Long-term outcome of gonadectomy performed at an early age or traditional age in cats. Academic Article uri icon

abstract

  • OBJECTIVE: To determine long-term results and complications of gonadectomy performed at an early age (prepubertal) or at the traditional age in cats. DESIGN: Cohort study. ANIMALS: 263 cats from animal shelters. PROCEDURE: Cats that underwent gonadectomy were allotted to 2 groups on the basis of estimated age at surgery (traditional age, > or = 24 weeks old; prepubertal, < 24 weeks old). Adoptive owner information was obtained from shelter records, and telephone interviews were conducted with owners to determine physical or behavioral problems observed in the cats after adoption. Follow-up information was obtained from attending veterinarians for cats with complex problems or when owners were uncertain regarding the exact nature of their cat's problem. RESULTS: Compared with traditional-age gonadectomy, prepubertal gonadectomy did not result in an increased incidence of infectious disease, behavioral problems, or problems associated with any body system during a median follow-up period of 37 months. Additionally, the rate of retention in the original adoptive household was the same for cats that underwent prepubertal gonadectomy as those that underwent traditional-age gonadectomy. CONCLUSIONS AND CLINICAL RELEVANCE: Prepubertal gonadectomy may be performed safely in cats without concern for increased incidence of physical or behavioral problems for at least a 3-year period after gonadectomy.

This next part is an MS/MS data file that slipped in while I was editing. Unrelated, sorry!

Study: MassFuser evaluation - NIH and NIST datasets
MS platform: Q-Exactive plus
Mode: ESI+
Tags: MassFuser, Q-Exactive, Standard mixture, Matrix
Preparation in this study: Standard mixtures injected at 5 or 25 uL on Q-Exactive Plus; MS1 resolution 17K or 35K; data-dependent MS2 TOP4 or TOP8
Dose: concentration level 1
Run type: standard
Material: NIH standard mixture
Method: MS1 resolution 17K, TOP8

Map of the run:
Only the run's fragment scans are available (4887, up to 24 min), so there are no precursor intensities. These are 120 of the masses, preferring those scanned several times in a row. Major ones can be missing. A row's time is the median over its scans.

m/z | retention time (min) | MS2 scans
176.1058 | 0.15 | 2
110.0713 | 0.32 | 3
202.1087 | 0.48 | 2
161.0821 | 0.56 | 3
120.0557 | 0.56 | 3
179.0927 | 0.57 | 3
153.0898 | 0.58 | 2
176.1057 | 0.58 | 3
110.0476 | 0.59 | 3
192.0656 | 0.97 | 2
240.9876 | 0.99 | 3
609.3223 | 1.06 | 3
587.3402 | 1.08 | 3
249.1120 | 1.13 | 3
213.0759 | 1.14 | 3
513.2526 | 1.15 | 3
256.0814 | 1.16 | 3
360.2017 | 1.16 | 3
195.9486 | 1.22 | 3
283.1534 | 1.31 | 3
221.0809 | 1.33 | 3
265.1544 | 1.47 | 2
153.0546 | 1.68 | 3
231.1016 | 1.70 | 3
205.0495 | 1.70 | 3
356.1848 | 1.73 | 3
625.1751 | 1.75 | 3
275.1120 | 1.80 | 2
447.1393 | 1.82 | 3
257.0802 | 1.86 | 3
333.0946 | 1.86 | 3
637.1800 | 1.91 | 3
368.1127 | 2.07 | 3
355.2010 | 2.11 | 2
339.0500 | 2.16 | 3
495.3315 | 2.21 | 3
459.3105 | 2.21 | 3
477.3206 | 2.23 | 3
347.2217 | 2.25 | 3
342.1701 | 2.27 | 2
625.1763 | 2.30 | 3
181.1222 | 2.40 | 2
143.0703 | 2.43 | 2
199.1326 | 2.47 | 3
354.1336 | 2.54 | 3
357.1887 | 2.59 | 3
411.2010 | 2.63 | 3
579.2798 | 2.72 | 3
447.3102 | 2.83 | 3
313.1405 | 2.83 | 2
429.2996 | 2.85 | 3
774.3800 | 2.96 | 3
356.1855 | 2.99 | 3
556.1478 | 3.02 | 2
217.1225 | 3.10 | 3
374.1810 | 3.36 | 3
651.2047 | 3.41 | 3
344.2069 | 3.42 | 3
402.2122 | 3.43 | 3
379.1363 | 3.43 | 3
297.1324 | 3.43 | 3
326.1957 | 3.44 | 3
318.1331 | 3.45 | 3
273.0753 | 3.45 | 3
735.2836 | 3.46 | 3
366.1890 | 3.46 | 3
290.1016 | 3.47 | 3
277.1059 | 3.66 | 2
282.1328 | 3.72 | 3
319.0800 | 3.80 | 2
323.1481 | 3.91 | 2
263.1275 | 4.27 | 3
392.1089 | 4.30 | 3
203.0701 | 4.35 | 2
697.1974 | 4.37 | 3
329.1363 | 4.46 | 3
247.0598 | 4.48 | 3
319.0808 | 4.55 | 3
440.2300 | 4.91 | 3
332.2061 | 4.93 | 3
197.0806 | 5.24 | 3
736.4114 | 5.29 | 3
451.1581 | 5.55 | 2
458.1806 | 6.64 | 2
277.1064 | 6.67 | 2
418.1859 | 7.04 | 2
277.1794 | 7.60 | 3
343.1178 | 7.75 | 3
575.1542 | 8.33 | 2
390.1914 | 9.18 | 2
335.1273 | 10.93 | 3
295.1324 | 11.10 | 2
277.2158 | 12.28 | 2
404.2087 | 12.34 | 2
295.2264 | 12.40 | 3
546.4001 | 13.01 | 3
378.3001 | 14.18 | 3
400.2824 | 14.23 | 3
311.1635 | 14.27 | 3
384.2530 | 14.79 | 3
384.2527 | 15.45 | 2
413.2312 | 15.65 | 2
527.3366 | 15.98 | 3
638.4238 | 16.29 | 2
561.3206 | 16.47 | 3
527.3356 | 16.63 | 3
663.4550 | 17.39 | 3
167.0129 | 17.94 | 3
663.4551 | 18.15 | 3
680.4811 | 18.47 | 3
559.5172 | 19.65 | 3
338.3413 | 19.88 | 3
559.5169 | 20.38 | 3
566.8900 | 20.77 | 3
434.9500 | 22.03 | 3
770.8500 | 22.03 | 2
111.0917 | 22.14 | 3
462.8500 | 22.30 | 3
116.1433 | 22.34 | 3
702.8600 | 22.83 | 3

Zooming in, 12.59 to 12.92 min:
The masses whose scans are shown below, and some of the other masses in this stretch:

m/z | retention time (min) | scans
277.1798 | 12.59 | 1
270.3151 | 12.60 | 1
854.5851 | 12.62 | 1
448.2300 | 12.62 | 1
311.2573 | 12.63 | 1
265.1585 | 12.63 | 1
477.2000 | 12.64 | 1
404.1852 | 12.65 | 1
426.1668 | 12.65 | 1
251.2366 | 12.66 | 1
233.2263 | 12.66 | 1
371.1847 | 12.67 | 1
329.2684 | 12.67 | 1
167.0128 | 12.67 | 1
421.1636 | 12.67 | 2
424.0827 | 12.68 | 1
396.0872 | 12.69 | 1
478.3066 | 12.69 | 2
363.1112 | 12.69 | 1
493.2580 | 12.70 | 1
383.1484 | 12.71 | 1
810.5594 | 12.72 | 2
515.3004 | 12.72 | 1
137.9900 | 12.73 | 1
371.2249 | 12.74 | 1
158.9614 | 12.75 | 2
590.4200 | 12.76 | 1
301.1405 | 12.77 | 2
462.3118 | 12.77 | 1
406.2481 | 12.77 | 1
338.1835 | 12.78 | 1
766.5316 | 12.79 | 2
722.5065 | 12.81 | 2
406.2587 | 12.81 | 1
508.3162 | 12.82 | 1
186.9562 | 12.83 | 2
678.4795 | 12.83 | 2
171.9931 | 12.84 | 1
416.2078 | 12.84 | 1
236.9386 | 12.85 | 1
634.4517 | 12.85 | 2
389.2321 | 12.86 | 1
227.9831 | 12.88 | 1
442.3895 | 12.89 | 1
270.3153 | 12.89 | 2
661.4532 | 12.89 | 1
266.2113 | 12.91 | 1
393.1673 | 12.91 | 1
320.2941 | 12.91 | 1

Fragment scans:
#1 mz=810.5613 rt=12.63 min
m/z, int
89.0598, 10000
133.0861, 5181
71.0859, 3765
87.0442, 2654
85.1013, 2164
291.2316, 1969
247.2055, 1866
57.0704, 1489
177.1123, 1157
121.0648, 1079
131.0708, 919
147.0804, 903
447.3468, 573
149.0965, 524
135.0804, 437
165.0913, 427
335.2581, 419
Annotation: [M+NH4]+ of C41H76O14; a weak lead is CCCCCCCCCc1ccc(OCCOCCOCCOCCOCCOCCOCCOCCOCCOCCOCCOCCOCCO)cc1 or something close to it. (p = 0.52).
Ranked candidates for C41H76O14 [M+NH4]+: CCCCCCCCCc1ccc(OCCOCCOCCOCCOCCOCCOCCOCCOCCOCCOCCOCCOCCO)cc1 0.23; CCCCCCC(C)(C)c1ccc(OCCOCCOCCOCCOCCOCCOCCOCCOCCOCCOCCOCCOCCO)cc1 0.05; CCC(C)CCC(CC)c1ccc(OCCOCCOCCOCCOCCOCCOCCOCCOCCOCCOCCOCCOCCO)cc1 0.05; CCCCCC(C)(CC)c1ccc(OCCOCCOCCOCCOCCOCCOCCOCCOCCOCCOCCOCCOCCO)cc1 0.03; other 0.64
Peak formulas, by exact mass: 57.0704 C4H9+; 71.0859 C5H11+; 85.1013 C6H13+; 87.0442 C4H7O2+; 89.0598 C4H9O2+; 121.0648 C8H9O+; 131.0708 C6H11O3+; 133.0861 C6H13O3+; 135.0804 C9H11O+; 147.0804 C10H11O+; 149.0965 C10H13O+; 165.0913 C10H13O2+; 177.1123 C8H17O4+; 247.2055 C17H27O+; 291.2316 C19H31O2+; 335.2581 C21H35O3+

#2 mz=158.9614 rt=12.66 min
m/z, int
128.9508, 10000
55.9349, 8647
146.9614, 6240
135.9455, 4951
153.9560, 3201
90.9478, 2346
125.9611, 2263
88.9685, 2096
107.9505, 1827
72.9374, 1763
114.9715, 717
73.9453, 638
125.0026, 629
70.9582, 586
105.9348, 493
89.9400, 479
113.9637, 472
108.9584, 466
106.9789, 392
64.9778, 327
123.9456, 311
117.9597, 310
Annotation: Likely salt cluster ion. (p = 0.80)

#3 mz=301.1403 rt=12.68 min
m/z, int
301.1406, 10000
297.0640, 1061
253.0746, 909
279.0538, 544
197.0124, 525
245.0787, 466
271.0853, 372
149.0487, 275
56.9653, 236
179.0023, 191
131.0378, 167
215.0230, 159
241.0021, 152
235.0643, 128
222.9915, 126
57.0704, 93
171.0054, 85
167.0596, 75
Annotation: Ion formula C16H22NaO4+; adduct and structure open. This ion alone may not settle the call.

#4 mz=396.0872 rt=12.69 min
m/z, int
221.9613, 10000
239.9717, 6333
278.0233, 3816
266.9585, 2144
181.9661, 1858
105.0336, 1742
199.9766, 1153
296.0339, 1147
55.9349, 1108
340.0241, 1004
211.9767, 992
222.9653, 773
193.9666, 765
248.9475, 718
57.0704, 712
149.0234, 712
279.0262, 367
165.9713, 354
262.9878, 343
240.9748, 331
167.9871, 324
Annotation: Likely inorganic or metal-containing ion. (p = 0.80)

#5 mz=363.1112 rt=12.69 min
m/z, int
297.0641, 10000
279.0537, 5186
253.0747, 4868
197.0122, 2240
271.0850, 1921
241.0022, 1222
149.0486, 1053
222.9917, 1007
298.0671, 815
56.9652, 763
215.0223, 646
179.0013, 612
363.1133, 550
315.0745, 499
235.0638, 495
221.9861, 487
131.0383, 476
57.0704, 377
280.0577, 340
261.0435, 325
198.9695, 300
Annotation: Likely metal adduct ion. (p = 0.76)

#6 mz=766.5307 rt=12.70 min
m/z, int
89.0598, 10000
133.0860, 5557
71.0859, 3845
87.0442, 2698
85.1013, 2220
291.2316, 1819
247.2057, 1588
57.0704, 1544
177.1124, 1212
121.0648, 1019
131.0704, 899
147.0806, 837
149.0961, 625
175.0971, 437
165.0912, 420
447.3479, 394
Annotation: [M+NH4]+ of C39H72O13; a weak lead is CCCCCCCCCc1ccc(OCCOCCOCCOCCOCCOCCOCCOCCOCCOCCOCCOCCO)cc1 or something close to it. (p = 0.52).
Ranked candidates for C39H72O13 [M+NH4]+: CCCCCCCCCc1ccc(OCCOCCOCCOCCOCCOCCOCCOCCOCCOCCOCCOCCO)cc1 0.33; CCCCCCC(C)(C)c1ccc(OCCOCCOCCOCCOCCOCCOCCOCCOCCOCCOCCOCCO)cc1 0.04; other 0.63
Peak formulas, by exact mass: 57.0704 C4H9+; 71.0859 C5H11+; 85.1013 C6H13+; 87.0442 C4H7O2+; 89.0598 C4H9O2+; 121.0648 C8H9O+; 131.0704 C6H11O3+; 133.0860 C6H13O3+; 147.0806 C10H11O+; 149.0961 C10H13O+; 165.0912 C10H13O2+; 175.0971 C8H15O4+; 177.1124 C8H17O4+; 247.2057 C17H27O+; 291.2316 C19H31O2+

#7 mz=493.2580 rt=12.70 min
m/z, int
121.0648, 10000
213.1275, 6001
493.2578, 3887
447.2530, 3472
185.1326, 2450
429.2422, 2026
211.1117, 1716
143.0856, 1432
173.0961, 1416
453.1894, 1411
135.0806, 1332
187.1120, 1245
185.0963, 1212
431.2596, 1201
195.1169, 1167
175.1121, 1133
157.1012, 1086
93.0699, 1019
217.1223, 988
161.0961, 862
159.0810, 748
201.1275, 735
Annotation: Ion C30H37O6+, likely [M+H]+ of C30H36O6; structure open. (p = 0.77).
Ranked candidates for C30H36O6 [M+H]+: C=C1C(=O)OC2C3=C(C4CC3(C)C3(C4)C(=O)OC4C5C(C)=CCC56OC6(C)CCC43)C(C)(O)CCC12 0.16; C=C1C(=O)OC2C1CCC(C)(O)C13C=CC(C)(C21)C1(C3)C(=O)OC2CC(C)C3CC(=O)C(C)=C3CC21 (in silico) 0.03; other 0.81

altmetric score

  • 3

author list (cited authors)

  • Howe, L. M., Slater, M. R., Boothe, H. W., Hobson, H. P., Fossum, T. W., Spann, A. C., & Wilkie, W. S.

citation count

  • 45

publication date

  • December 2000